“What do you mean, you don’t eat no meat? That’s okay, I make lamb!” The Greek Vegetarian: More Than
For those not in the know, my title is from “My Big Fat Greek Wedding,” in which John Corbett plays Ian Miller, a vegetarian high school teacher. His fiancee Toula’s Greek family doesn’t understand the meat-free concept. Thankfully, Diane Kochilas, author of several definitive cookbooks on Greek cuisine, does.
Although your first impression of Greek food might be the flaming cheese appetizer saganaki or greasy lamb or chicken gyros, many Greek recipes were meatless, particularly those that coincided with the fasting required by the Greek Orthodox calendar (48 days before Easter, 40 days before Christmas, and lesser fasting periods throughout the year in which meat and animal products were not allowed). The Lenten dishes in particular, called Lathera (“oiled”), consist of hearty bean stews, stewed eggplants, and other braised dishes with loads of olive oil as flavoring agent.
In addition to a brief cultural and culinary history of the Greek Islands, Kochilas also provides primers on various varieties of Greek olives (kalamata, conservolia, halkidiki, megaritiki, thrubolea), cheeses (feta, teleme, sfela, batsos, touloumotiri, galotiri, kopanisti, kasseri, graviera, kefalotiri, etc.), and a section devoted to bread (after such luscious descriptions of Greek bread, the book is noticeably lacking in bread recipes; a sore oversight). Greek flavor combinations of lemon, dill, olive oil, eggs, oregano and garlic, tomatoes and cinnamon, and others are also discussed in the introduction.
The book is dominated by vegetable and grain dishes, including a simple variation on the ubiquitous Greek salad. The recipes open with meze, or Greek appetizers similar to tapas. Some of the more unusual offerings include eggplant puree with walnuts, potato-garlic dip with walnuts, harvest pumpkin-chestnut puree, and spicy lentil and wild rice salad.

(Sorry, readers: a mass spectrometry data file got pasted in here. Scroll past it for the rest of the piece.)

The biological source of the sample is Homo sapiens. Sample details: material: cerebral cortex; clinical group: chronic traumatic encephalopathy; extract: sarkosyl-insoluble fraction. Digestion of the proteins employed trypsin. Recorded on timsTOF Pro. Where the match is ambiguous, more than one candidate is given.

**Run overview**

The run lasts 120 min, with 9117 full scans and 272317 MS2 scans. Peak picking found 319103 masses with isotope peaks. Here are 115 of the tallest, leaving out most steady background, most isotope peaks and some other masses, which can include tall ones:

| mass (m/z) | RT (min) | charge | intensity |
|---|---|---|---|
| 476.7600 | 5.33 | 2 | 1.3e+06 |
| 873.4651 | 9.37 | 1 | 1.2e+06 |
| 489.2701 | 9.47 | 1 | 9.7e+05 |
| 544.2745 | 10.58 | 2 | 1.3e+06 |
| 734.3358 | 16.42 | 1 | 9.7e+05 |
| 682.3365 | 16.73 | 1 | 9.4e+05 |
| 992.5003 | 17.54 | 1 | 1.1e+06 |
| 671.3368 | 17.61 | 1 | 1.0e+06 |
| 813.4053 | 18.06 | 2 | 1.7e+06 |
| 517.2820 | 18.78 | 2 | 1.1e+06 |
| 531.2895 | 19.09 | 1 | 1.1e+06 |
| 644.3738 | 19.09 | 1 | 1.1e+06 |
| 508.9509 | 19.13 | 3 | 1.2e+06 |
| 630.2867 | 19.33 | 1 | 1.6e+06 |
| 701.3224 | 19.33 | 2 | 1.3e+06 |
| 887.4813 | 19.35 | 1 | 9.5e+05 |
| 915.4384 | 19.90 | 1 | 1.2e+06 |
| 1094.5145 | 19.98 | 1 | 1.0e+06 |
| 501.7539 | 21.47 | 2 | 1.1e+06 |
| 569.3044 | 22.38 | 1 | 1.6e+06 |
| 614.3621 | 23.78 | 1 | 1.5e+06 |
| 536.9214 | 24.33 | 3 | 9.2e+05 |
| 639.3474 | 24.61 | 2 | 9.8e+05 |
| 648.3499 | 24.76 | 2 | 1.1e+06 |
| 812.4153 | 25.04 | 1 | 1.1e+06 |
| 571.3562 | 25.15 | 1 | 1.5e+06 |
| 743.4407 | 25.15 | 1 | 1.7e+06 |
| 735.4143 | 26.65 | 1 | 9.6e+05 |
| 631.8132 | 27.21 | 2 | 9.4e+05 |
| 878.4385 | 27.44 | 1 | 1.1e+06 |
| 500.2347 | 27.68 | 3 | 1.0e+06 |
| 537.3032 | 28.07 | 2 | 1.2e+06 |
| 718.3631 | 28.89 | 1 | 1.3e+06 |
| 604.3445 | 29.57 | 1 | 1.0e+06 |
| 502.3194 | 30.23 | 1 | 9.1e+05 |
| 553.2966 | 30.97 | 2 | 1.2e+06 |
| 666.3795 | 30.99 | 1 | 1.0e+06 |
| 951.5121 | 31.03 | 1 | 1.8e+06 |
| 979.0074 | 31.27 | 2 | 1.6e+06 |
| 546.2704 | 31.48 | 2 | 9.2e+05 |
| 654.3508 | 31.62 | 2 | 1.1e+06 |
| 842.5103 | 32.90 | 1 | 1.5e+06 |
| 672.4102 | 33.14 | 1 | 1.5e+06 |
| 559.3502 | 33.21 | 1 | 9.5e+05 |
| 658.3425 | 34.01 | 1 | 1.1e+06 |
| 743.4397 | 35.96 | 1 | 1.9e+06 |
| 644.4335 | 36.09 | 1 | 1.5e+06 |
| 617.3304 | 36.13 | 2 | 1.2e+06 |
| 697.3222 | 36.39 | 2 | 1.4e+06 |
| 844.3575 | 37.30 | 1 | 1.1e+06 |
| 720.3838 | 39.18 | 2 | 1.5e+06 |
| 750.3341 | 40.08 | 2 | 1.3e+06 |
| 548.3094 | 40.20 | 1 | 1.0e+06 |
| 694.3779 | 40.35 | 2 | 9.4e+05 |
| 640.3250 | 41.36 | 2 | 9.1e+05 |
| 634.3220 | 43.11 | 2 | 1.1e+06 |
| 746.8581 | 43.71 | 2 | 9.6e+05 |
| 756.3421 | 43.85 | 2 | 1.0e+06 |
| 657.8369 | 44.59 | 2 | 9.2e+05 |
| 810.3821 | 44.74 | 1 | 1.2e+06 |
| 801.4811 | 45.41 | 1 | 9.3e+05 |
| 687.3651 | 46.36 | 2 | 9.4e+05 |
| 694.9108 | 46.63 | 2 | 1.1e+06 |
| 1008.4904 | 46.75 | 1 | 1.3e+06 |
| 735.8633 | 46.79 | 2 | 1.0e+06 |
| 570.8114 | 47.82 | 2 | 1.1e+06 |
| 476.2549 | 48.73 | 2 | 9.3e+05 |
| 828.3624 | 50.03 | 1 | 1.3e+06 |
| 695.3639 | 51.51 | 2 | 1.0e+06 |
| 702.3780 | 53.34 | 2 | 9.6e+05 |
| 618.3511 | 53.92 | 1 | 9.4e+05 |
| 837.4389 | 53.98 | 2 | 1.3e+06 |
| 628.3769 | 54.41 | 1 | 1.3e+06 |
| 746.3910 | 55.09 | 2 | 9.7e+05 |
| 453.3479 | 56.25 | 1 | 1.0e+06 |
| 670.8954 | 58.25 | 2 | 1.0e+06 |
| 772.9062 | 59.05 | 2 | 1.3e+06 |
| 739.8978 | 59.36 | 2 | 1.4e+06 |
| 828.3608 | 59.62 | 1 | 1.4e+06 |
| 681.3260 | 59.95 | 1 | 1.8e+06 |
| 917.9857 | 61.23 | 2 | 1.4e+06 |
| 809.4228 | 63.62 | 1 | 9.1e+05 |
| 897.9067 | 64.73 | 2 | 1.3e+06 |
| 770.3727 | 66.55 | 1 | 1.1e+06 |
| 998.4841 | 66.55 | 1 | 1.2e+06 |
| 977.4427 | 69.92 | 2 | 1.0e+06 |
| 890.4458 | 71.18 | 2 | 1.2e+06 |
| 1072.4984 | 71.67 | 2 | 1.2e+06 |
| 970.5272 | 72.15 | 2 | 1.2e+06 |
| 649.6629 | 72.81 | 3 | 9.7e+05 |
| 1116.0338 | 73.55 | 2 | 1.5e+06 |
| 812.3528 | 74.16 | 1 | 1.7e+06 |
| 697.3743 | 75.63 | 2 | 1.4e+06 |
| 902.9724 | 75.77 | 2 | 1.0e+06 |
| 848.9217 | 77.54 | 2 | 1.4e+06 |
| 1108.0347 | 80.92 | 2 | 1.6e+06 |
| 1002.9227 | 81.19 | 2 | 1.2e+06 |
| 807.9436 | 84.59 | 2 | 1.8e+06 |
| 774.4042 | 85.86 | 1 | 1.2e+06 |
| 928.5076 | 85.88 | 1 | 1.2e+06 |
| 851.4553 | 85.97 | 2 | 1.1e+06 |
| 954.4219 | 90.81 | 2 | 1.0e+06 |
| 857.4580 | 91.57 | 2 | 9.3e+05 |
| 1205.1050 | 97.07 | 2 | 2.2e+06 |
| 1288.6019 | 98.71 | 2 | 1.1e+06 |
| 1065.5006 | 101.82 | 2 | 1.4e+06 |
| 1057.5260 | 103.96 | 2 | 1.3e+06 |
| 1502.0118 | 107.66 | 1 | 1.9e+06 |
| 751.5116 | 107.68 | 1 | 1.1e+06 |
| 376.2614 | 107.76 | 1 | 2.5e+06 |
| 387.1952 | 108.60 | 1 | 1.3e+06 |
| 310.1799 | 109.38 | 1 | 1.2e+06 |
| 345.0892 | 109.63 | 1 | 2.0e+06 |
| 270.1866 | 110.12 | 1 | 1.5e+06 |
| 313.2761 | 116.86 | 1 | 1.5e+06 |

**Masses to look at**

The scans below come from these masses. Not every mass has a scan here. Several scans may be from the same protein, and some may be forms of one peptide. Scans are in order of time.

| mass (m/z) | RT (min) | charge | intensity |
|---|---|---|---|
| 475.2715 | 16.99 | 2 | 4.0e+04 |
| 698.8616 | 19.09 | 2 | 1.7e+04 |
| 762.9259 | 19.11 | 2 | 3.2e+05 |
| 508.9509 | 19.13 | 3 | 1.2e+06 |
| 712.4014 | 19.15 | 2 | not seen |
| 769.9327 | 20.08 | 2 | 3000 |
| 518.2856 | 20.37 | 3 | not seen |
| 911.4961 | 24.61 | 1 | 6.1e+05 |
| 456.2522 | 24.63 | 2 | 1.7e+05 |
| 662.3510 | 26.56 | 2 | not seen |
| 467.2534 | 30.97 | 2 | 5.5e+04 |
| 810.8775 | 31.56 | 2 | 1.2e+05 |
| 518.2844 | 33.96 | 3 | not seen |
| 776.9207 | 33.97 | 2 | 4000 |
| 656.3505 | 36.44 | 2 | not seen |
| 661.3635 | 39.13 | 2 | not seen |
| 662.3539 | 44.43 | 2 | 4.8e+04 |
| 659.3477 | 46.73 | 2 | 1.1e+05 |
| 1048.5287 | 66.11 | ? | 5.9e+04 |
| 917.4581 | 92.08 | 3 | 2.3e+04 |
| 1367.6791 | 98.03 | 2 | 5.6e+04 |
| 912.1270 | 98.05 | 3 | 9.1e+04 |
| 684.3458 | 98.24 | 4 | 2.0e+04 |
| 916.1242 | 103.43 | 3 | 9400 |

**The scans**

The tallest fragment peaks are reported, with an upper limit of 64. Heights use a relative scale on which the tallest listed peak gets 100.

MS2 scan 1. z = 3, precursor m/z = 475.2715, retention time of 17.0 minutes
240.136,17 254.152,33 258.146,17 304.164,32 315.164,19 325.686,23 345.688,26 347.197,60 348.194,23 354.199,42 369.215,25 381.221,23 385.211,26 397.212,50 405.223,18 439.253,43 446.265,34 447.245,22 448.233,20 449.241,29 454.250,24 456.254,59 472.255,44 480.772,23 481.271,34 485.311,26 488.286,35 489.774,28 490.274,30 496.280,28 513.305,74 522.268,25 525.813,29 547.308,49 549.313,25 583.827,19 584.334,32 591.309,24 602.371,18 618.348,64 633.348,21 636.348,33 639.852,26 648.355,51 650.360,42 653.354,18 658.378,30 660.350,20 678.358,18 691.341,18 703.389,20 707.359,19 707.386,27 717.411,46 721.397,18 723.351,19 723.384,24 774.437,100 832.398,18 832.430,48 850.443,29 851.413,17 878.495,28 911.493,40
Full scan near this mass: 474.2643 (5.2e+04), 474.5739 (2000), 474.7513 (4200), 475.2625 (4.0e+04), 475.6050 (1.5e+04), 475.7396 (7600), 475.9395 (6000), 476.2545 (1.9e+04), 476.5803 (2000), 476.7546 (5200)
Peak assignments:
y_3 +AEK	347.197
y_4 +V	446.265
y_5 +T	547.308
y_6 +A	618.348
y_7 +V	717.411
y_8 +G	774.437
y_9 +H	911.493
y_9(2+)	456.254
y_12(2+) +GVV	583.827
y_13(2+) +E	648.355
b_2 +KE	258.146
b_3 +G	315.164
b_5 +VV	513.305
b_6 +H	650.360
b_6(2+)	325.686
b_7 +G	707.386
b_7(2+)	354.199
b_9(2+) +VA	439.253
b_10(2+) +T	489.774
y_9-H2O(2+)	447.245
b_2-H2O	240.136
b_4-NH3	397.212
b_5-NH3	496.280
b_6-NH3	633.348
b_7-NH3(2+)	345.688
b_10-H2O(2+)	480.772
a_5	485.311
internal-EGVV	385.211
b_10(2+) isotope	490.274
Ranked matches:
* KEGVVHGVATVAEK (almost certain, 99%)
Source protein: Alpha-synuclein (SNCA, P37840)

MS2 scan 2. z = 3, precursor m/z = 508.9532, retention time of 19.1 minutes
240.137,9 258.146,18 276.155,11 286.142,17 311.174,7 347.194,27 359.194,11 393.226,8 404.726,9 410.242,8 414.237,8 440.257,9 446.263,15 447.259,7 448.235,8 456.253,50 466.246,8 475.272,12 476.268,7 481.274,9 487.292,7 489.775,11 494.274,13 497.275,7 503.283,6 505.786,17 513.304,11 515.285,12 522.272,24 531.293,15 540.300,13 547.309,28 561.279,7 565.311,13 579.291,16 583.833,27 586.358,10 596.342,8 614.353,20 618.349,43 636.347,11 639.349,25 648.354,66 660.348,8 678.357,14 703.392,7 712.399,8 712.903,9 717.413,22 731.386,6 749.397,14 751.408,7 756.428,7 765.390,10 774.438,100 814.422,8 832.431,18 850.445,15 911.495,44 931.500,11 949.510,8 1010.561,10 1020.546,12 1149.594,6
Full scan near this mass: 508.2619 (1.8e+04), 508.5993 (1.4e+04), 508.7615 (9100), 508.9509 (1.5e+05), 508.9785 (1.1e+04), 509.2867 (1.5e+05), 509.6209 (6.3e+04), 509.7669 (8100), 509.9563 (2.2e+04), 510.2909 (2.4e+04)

Main dishes are usually a grain-veggie combo, including numerous recipes for orzo (a rice-shaped pasta), bulgur, rice pilafs, and polenta. Soups include potatoes stewed with kalamata olives, tomato and rice, and artichokes stewed with potatoes, tomatoes, and mint. There is an entire chapter devoted to stuffed vegetables, and another to savory pies and homemade phyllo dough, including spanakopita, savory pumpkin pie in a phyllo coil, and onion pie with raisins, dill, and nutmeg.
The final chapter covers egg dishes perfect for a light brunch, including a baked omelet with chestnuts and feta, asparagus frittata, and scrambled eggs with fresh tomato and parsley.
This is a wonderful addition to any kitchen, particularly vegetarian / vegan ones, as many recipes are meat-and-cheese free. A classic variant of the much-touted Mediterranean diet, it places great emphasis on seasonal produce, whole grains (bulgur, wild rice) and dried beans, and olive oil (if you’re watching your fat intake, you’ll want to drastically decrease the oil called for in recipes, which many times can be 1/2 cup or more). The recipes are clearly written, and each chapter offers the cook a background on traditional Greek cuisine and regional cooking.
The only downside is that it may be difficult to locate the myriad of Greek cheeses (and olives) that Kochilas lovingly describes, particularly if you live in a small town that’s not close to a Greektown. Also, I generally stick to a very-low-fat diet with no added oils, so I scaled back on the 1/2 cup or more of olive oil called for, but that’s more a matter of personal taste (I recently read where Greeks have the highest per capita consumption of olive oil at 26 *liters* a year!!).
My Amazon Affiliate link: The Greek Vegetarian: More Than 100 Recipes Inspired by the Traditional Dishes and Flavors of Greece